The Rights and Wrongs of Gay Marriage

E. Christian Brugger
April 17, 2013
Reproduced with Permission
Culture of Life Foundation

A recent headline on The Huffington Post announced: "Gay Marriage: America's Last Major Civil Rights Movement." Halfway through the article, in a flourish of journalistic enthusiasm, the author, Bryan Wood, proclaims: "Same-sex marriage has become the latest, and possibly one of the last, battlegrounds for civil rights in America."

Wood's proposition is problematic for many reasons. But I want to focus on two. First, it misleadingly uses language similar to the civil rights movement of African Americans to advance its aims. In so doing it ignores the grave dissimilarities between the cultural conditions facing blacks in 1940s, 50s and 60s and homosexual activists in the 21st century.

During the civil rights era, major news journals either ignored or systematically distorted the successes of heroes such as Rosa Parks and Martin Luther King, Jr. Newsweek didn't even print a story of the Montgomery bus boycott till five months after it happened. In the gay marriage debate, the only media caricatures are of defenders of traditional marriage: "bigots," "Nazis," "on the wrong side of history;" "opposed to marriage equality," "motivated by hate," and so on. (As an example, watch the outrageous behavior of lesbian activist Suze Orman towards Heritage Institute fellow Ryan Anderson on the Piers Morgan show from March 26th.) In the mainstream media, everything gay is lighthearted and humorous, young and attractive, tolerant and far-sighted. Defenders of traditional marriage have been cast in the image of Archie Bunker for two decades.

Moreover, when M.L. King, Jr. led demonstrations in Birmingham in the summer of '62, he and his supporters were greeted to billy clubs, K-9 dogs, and fire hoses by the unsympathetic police. When defenders of traditional marriage demonstrate, they are subject to vile language and unseemly gyrations by gay-rights activists, while the good police stand by and munch their Dunkin' Donuts.

Further, when Ole Miss was being integrated in 1962, riots broke out, hundreds were injured and several were killed. When the feds threatened to integrate the University of Alabama in '63, opportunist politicians such as segregationist governor George Wallace vowed pompously to block the door. In universities today, senior administrators fall over one another to affirm gay rights, gay pride events, gay student organizations, gay socials, etc. Campus journalists are routinely vilified for writing pro-marriage editorials. Pro-marriage speakers are treated disrespectfully. Traditionally minded student organizations are defunded or not allowed on campus. Candidates for faculty positions are subjected to humiliating litmus tests based on their views of homosexuality.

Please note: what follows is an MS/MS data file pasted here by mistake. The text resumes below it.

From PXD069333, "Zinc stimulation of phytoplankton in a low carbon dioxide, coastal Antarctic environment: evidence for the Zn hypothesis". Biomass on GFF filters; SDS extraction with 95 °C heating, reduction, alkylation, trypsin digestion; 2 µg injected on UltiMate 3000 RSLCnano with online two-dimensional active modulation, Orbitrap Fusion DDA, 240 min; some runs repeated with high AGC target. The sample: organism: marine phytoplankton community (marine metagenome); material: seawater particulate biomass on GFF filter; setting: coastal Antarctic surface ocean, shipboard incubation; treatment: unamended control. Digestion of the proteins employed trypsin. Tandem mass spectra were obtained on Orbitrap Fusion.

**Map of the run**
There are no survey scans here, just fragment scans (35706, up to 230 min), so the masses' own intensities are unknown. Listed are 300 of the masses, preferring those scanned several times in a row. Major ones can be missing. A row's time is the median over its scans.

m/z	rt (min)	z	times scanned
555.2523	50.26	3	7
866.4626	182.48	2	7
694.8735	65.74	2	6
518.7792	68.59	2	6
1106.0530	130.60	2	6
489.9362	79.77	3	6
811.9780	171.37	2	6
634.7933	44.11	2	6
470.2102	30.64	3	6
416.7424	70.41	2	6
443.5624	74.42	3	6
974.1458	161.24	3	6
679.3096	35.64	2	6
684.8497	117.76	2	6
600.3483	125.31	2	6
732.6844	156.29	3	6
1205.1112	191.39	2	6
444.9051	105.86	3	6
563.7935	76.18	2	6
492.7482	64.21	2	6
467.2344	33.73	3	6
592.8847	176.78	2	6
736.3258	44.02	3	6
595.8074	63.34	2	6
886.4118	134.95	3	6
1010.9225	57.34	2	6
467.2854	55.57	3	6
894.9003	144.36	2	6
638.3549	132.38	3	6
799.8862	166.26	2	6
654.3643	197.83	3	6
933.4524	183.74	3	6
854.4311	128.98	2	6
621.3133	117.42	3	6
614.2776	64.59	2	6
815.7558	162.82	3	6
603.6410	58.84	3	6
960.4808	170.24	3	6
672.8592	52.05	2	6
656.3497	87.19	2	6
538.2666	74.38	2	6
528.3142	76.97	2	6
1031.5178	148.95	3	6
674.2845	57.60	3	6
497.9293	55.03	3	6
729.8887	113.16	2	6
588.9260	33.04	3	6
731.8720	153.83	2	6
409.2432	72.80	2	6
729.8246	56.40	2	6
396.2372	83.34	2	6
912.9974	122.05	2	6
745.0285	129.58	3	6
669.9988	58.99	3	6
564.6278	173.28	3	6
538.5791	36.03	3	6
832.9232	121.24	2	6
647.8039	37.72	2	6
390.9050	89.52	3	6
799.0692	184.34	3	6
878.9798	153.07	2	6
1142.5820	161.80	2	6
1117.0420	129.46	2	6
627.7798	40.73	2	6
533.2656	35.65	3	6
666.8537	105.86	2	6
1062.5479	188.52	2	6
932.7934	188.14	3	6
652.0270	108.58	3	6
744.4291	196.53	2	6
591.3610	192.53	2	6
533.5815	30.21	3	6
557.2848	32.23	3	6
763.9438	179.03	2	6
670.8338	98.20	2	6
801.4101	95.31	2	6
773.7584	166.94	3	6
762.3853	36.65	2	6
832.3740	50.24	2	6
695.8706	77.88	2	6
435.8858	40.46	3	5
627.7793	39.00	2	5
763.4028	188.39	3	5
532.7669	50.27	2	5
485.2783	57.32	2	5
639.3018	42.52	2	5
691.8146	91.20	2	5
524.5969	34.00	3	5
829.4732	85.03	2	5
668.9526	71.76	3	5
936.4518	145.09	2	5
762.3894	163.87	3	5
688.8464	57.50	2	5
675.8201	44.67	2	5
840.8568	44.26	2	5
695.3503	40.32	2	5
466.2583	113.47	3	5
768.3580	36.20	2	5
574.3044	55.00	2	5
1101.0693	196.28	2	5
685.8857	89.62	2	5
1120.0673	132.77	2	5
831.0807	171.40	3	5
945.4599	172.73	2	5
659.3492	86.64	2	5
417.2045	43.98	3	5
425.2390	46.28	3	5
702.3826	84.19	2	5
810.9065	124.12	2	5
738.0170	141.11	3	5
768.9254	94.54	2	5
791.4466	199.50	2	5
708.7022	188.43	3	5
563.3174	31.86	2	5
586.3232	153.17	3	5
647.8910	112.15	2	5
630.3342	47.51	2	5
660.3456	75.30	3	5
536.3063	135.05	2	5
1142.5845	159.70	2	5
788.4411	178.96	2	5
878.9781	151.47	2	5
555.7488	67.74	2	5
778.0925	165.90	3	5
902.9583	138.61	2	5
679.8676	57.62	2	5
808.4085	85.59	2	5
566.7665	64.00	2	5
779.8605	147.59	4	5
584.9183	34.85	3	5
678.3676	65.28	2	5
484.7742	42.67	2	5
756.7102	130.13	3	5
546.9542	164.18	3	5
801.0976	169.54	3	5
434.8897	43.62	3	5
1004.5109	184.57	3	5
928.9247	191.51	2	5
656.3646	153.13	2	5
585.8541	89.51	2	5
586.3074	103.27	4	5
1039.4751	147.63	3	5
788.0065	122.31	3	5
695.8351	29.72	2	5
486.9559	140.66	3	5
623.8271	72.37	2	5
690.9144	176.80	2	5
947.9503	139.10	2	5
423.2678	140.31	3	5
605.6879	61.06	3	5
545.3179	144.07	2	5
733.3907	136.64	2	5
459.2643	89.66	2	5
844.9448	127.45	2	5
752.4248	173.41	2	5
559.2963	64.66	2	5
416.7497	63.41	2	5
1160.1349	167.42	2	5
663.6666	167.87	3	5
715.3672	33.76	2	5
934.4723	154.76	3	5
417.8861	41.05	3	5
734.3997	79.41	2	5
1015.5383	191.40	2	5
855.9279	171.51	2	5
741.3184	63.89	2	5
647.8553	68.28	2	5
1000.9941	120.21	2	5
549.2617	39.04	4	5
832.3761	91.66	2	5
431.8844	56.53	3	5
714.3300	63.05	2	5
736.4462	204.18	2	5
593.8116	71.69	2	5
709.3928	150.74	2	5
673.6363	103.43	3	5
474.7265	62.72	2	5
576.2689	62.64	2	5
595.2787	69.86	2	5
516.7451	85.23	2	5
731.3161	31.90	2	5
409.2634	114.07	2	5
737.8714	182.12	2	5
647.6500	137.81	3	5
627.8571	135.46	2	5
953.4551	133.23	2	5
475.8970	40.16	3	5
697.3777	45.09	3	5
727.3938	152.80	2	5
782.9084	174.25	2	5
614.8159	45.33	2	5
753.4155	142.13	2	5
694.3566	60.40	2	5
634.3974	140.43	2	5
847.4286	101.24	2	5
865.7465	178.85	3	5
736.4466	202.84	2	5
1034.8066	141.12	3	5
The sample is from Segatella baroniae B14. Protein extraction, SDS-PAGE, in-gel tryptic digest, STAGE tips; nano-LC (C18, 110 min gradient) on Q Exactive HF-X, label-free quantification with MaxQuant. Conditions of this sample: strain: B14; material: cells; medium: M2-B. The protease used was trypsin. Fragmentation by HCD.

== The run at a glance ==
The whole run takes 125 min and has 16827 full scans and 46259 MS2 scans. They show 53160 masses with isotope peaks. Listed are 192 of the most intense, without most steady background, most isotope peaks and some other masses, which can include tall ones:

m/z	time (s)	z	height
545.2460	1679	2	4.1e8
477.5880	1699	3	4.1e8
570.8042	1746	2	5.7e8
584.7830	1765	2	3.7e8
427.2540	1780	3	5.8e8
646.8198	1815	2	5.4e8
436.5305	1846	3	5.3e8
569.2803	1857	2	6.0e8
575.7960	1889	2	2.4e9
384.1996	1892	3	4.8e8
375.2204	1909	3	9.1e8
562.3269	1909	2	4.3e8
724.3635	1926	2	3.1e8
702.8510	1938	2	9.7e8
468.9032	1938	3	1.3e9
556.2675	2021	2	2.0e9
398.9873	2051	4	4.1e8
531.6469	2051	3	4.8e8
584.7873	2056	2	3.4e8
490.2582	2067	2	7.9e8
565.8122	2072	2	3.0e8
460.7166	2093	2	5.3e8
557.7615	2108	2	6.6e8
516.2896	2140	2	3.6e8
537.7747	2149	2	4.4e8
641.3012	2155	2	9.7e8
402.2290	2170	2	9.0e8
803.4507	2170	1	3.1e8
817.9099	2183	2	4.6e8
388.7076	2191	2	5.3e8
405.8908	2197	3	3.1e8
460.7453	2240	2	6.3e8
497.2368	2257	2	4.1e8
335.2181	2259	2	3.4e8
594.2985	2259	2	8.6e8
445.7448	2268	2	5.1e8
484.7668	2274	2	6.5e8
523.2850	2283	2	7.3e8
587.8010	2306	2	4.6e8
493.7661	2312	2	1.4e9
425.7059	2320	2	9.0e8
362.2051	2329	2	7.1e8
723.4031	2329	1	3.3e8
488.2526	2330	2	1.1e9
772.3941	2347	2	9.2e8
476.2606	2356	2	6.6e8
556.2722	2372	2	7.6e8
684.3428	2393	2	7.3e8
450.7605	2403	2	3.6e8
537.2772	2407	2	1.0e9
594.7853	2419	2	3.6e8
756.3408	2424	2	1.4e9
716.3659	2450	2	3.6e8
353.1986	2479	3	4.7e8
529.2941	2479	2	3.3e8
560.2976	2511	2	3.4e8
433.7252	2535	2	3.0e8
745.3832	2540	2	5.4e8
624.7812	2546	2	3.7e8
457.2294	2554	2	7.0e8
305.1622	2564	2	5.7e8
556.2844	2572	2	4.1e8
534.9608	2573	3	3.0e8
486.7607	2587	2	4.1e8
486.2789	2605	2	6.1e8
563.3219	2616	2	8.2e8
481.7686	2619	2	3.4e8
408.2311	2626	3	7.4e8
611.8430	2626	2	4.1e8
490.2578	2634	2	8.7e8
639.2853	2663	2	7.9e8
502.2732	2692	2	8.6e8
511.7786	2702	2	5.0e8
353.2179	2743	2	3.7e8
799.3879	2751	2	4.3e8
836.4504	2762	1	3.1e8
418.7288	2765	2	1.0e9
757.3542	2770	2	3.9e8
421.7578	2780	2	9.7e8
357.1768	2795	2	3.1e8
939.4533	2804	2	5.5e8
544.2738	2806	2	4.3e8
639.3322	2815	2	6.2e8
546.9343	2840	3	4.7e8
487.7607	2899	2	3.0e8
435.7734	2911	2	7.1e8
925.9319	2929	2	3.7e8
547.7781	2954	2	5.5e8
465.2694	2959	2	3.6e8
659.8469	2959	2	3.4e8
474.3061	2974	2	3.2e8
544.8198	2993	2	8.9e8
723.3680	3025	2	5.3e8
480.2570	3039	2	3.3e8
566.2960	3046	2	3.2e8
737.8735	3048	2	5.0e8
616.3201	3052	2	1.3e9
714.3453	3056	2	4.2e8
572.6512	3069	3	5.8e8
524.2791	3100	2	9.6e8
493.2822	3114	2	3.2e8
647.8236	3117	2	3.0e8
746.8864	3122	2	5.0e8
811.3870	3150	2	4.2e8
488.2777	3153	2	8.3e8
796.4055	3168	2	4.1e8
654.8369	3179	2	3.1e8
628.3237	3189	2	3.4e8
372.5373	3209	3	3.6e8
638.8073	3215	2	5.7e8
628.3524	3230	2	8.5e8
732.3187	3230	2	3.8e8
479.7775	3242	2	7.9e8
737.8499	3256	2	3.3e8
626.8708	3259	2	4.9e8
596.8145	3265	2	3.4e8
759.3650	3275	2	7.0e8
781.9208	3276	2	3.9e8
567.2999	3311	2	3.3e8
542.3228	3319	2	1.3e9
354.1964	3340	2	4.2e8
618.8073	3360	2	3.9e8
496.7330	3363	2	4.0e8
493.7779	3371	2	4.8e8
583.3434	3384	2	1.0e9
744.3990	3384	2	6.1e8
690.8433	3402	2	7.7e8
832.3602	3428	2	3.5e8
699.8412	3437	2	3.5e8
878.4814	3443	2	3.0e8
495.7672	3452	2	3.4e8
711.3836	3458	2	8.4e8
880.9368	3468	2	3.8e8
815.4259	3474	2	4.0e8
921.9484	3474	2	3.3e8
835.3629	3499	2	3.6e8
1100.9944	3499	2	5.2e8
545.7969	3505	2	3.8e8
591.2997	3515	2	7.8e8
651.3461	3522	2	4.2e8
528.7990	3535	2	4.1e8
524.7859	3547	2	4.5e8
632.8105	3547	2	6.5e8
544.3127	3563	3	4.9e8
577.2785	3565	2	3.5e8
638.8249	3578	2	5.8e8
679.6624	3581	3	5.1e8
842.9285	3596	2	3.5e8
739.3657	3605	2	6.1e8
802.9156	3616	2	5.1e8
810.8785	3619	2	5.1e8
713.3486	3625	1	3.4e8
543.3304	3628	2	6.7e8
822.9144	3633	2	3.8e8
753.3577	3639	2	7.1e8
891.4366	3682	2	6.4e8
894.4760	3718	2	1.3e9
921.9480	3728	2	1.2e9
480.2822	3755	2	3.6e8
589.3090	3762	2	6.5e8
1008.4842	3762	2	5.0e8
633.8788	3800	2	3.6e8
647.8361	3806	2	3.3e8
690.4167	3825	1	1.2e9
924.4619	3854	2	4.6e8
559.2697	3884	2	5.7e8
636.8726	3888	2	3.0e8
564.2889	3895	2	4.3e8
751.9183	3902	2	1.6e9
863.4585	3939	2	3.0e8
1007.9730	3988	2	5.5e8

Where's the parity? Although homosexual young people are still sometimes tragically subject to mockery and abuse, anyone who thinks the persecutory winds are blowing steadily in the direction of homosexuals hasn't stepped outside recently.

Second, Wood claims that homosexuals have a "right" to marry. Given the intensity of emotions wrapped up in this issue, to deny this is likely to arouse resentment or anger. And I have no desire to wound anyone's feelings. But to claim that a human right exists for two men or two women to marry is just wrong. Rights are grounded in intelligible claims of what's due to persons. And due-ness is assessed in virtue (at very least) of what's a real alternative for choice. So although one might argue that homosexuals have a right to certain kinds of civil benefits, we can no more argue they have a right to marriage than I can argue I have a right to gestate children. Marriage is a particular kind of human friendship, one founded on the mutually and comprehensively self-giving commitment of partners who share bodily complementarity. Marriage can only be chosen by a man and a woman.